would a plaintiff under these circumstances present?
Further, Frost’s plea that the Court should wholesale reject expert testimony at
summary judgment must itself be rejected. First, Frost has never moved to exclude the expert
testimony. Compare, e.g., E.E.O.C. v. Kaplan Higher Educ. Corp., 748 F.3d 749 (6th Cir.
2014) (affirming district court’s order granting defendant’s motion to exclude expert
testimony under Fed. R. Evid. 702 prior to summary judgment). Second, ample other
evidence—in the form of forensic and audio evidence, along with time and common sense—
supports Plaintiff’s expert testimony and casts in negative light Frost’s lay testimony.
Compare, e.g., Lewis v. Adams Cty., 244 F. App’x 1, 8 (6th Cir. 2007) (affirming district
court’s determination that a single expert affidavit that was inconsistent with all other evidence
was insufficient to create a genuine dispute in material fact); Burdine v. Sandusky Cty., 524
F. App’x 164, 169 (6th Cir. 2013) (“A single expert report that relies on the expert’s contrary
interpretation of all other evidence does not create a genuine issue of material fact.”
The evidence “is [not] so one-sided that [Frost] must prevail as a matter of law.”
Anderson, 477 U.S. at 251–252. Factual disputes abound—what happened in the ditch on
that winter night requires a jury’s evaluation of the entire record, including the forensic
evidence, the time before and between shots, and common sense. Because a jury could view
all the evidence and conclude that Sergeant Frost’s story lacked any credibility and that Frost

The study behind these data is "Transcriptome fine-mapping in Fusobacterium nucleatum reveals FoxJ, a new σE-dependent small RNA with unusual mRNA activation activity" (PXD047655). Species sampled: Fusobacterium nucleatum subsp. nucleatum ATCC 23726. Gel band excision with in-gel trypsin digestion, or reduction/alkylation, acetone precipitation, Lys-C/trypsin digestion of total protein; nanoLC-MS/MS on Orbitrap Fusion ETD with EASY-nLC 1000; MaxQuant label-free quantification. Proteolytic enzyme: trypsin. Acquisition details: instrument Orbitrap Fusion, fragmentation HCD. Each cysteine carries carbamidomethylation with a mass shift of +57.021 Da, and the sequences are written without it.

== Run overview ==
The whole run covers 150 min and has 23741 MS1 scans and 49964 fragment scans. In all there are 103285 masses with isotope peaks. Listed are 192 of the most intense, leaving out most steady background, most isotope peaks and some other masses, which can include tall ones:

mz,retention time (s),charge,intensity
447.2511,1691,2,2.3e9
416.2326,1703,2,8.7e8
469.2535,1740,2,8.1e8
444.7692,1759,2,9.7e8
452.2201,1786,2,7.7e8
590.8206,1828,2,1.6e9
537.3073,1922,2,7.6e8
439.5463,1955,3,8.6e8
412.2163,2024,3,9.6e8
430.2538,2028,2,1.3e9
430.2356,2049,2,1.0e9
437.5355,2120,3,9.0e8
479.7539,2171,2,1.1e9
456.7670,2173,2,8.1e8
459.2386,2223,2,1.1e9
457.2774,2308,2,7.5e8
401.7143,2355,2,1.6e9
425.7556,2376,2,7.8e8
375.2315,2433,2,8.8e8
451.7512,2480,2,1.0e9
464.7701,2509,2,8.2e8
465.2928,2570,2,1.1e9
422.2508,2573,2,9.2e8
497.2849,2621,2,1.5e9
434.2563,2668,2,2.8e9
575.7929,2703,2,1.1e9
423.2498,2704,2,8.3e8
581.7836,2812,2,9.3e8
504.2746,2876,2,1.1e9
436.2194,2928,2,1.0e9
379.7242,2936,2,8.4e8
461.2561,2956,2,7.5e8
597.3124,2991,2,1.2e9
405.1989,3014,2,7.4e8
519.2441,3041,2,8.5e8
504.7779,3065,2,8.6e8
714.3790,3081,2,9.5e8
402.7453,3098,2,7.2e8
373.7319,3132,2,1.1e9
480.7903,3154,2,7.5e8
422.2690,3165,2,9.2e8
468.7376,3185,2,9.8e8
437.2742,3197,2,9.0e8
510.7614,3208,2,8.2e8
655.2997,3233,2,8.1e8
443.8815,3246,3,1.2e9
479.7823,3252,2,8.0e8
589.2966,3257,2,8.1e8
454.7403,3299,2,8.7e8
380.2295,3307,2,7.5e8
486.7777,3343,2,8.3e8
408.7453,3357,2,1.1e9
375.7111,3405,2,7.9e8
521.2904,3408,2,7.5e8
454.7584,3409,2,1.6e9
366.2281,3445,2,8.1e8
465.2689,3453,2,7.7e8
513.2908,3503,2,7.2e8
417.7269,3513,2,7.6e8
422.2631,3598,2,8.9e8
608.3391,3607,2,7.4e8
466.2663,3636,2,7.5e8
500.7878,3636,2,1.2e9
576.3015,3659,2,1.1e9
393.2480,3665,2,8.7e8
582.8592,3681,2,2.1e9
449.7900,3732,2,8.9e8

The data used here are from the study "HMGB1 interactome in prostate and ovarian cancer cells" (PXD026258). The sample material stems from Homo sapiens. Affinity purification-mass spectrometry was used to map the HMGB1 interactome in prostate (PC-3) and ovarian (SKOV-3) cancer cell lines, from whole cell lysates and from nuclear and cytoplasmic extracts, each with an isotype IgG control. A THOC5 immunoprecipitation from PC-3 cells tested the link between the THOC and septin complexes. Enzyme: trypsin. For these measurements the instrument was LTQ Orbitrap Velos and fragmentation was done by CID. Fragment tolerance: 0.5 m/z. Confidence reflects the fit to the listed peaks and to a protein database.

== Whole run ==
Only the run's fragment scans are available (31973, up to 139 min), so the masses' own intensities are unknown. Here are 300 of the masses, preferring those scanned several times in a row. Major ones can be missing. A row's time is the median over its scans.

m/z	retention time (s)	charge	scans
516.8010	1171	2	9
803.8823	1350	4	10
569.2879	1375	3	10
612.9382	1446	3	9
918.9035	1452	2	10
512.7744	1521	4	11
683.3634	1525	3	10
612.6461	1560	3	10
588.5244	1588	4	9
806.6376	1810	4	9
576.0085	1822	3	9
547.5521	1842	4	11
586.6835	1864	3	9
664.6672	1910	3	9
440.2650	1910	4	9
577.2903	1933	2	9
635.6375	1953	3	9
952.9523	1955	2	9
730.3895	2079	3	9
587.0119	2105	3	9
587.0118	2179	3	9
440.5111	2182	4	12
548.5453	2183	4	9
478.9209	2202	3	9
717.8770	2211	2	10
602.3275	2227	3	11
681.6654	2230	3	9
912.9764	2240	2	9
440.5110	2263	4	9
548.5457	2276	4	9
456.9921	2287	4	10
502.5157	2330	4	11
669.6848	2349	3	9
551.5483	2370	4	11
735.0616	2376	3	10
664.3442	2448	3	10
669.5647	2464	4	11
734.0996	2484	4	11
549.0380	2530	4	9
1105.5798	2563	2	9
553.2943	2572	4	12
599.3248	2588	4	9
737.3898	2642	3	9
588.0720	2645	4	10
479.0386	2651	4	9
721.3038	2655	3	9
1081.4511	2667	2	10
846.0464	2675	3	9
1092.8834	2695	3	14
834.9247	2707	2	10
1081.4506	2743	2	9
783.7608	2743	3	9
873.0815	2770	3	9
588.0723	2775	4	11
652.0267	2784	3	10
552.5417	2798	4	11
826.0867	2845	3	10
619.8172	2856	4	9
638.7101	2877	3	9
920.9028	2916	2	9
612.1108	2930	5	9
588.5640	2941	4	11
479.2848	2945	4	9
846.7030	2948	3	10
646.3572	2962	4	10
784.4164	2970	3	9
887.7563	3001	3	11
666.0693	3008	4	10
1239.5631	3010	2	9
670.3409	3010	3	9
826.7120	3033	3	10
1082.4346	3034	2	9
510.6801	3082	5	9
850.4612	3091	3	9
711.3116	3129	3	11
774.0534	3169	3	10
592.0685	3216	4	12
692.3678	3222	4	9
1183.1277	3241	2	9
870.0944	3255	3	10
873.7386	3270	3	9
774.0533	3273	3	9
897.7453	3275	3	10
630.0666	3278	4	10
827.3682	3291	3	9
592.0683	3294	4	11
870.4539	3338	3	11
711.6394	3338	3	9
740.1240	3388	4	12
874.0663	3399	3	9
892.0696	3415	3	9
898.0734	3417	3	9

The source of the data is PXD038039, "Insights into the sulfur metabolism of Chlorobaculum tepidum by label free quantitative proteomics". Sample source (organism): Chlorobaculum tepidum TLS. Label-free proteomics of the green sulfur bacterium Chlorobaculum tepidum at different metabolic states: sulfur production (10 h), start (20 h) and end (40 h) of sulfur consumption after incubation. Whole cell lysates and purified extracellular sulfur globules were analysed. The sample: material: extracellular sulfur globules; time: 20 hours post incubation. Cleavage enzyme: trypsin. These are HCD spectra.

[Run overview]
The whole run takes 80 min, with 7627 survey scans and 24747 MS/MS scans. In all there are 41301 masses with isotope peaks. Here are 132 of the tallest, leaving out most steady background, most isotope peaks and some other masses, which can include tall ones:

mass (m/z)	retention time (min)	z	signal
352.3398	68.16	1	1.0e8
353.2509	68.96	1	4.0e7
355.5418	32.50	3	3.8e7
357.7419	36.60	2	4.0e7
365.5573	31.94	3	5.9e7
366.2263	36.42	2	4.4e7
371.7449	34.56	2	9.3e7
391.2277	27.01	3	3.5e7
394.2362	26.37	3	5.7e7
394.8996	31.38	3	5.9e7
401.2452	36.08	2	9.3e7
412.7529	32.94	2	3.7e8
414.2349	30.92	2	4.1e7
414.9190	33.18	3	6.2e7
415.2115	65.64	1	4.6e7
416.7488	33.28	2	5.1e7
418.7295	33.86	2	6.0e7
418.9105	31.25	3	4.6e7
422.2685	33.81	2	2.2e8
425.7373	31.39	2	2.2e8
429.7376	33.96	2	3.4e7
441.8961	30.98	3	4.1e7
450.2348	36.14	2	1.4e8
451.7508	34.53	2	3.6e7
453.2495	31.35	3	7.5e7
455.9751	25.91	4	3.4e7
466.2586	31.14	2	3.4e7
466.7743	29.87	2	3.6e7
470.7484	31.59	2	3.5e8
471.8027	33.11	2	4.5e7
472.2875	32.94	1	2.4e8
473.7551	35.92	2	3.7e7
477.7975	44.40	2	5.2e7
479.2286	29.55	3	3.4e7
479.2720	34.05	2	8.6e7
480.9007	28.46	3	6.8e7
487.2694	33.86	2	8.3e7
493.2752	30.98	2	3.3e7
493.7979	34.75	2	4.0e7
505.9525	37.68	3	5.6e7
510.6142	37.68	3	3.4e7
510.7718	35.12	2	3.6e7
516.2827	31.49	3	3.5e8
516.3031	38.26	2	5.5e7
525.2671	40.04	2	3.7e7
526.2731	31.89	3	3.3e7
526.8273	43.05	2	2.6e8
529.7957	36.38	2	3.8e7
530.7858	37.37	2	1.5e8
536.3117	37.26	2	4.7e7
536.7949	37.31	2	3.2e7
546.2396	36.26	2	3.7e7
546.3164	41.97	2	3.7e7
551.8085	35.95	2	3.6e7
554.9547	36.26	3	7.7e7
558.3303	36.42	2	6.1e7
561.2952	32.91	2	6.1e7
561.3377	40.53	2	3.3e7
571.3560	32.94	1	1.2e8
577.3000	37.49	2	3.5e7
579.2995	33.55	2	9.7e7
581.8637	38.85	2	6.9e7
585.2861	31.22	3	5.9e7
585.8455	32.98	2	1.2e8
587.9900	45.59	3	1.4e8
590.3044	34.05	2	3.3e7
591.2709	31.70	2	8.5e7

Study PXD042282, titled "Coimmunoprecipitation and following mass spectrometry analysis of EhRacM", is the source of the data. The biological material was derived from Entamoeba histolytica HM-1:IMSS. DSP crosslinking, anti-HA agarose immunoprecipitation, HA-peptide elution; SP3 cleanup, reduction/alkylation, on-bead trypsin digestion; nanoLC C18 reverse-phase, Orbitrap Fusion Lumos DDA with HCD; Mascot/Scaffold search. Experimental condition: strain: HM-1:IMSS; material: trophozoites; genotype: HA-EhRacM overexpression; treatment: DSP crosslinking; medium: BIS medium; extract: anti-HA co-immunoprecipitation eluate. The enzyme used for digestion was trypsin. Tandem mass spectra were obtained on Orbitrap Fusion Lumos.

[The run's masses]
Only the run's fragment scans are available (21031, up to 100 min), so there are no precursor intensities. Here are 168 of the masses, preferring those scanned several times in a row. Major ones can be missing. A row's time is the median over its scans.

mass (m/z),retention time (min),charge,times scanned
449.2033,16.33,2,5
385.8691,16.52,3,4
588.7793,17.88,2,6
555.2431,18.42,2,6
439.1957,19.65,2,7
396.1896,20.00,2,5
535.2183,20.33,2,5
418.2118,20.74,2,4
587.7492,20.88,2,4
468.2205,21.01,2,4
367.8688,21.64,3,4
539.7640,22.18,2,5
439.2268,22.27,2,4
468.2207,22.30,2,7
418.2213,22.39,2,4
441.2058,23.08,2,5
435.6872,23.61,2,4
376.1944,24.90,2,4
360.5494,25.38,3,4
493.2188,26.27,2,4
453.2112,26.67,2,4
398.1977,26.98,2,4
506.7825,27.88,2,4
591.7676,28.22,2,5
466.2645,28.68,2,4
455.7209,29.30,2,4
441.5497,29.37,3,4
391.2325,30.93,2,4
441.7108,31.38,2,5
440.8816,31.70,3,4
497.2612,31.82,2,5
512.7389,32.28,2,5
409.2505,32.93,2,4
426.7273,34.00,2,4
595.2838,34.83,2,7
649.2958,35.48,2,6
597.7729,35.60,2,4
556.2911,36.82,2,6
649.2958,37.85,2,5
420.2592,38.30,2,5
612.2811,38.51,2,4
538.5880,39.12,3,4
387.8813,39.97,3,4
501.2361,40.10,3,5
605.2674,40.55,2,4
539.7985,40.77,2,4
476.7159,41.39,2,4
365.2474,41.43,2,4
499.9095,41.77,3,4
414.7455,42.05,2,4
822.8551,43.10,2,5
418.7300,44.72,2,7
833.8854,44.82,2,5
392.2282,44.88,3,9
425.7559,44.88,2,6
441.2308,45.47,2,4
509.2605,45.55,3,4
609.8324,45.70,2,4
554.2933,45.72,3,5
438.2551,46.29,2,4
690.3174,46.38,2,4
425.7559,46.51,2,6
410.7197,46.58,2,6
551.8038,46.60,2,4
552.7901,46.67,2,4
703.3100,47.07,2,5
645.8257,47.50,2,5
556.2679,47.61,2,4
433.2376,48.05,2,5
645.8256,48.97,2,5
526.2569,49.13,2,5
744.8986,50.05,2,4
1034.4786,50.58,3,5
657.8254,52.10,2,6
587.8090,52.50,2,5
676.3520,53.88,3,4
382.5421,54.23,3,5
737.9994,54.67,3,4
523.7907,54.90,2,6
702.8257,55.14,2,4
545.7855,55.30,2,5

unjustifiably killed Guilford. See Bouggess, 482 F.3d at 887 (rejecting appellant’s arguments
“over the factual inferences made by the district court on summary judgment”) (“To decide
this case, we need only ask whether an officer who employs deadly force against a fleeing
suspect without reason to believe that the suspect is armed or otherwise poses a serious risk
of physical harm is entitled to either qualified immunity or immunity under the law of
Kentucky. We hold that he is entitled to neither.”).
Since what happened in the ditch is subject to vociferous dispute, the Court does not
see any good-faith basis for an appeal on this claim because purely factual disputes preclude
summary judgment. See, e.g., Behrens v. Pelletier, 516 U.S. 299, 313 (1996)
(“[D]eterminations of evidentiary sufficiency at summary judgment are not immediately
appealable merely because they happen to arise in a qualified-immunity case; if what is at
issue in the sufficiency determination is nothing more than whether the evidence could
support a finding that a particular conduct occurred, the question decided is not truly
‘separable’ from the plaintiff’s claim, and hence there is no ‘final decision’ under Cohen and
This case presents difficult questions concerning the tragic death of a teenager. With
recognition that this motion has been evaluated “in the peace of a judge’s chambers,”
Graham, 490 U.S. at 386 (internal citation omitted), “the judge’s function is not himself to
weigh the evidence and determine the truth of the matter but to determine whether there is
a genuine issue for trial.” Anderson, 477 U.S. at 249. In this case, a genuine issue remains
for trial on two counts of excessive force.
For the reasons contained in the accompanying opinion, the Court GRANTS IN
PART and DENIES IN PART Defendant’s motion for summary judgment.
Defendant’s motion is granted as to Plaintiff’s Fourth Amendment claims for unlawful
stop, seizure, arrest, and excessive force prior to Sergeant Frost’s decision to fire his taser
into Guilford’s back; but factual disputes preclude summary judgment on Plaintiff’s final two
Fourth Amendment claims for excessive force.
IT IS SO ORDERED.
Date: August 18, 2017
/s/ Paul L. Maloney
Paul L. Maloney
United States District Judge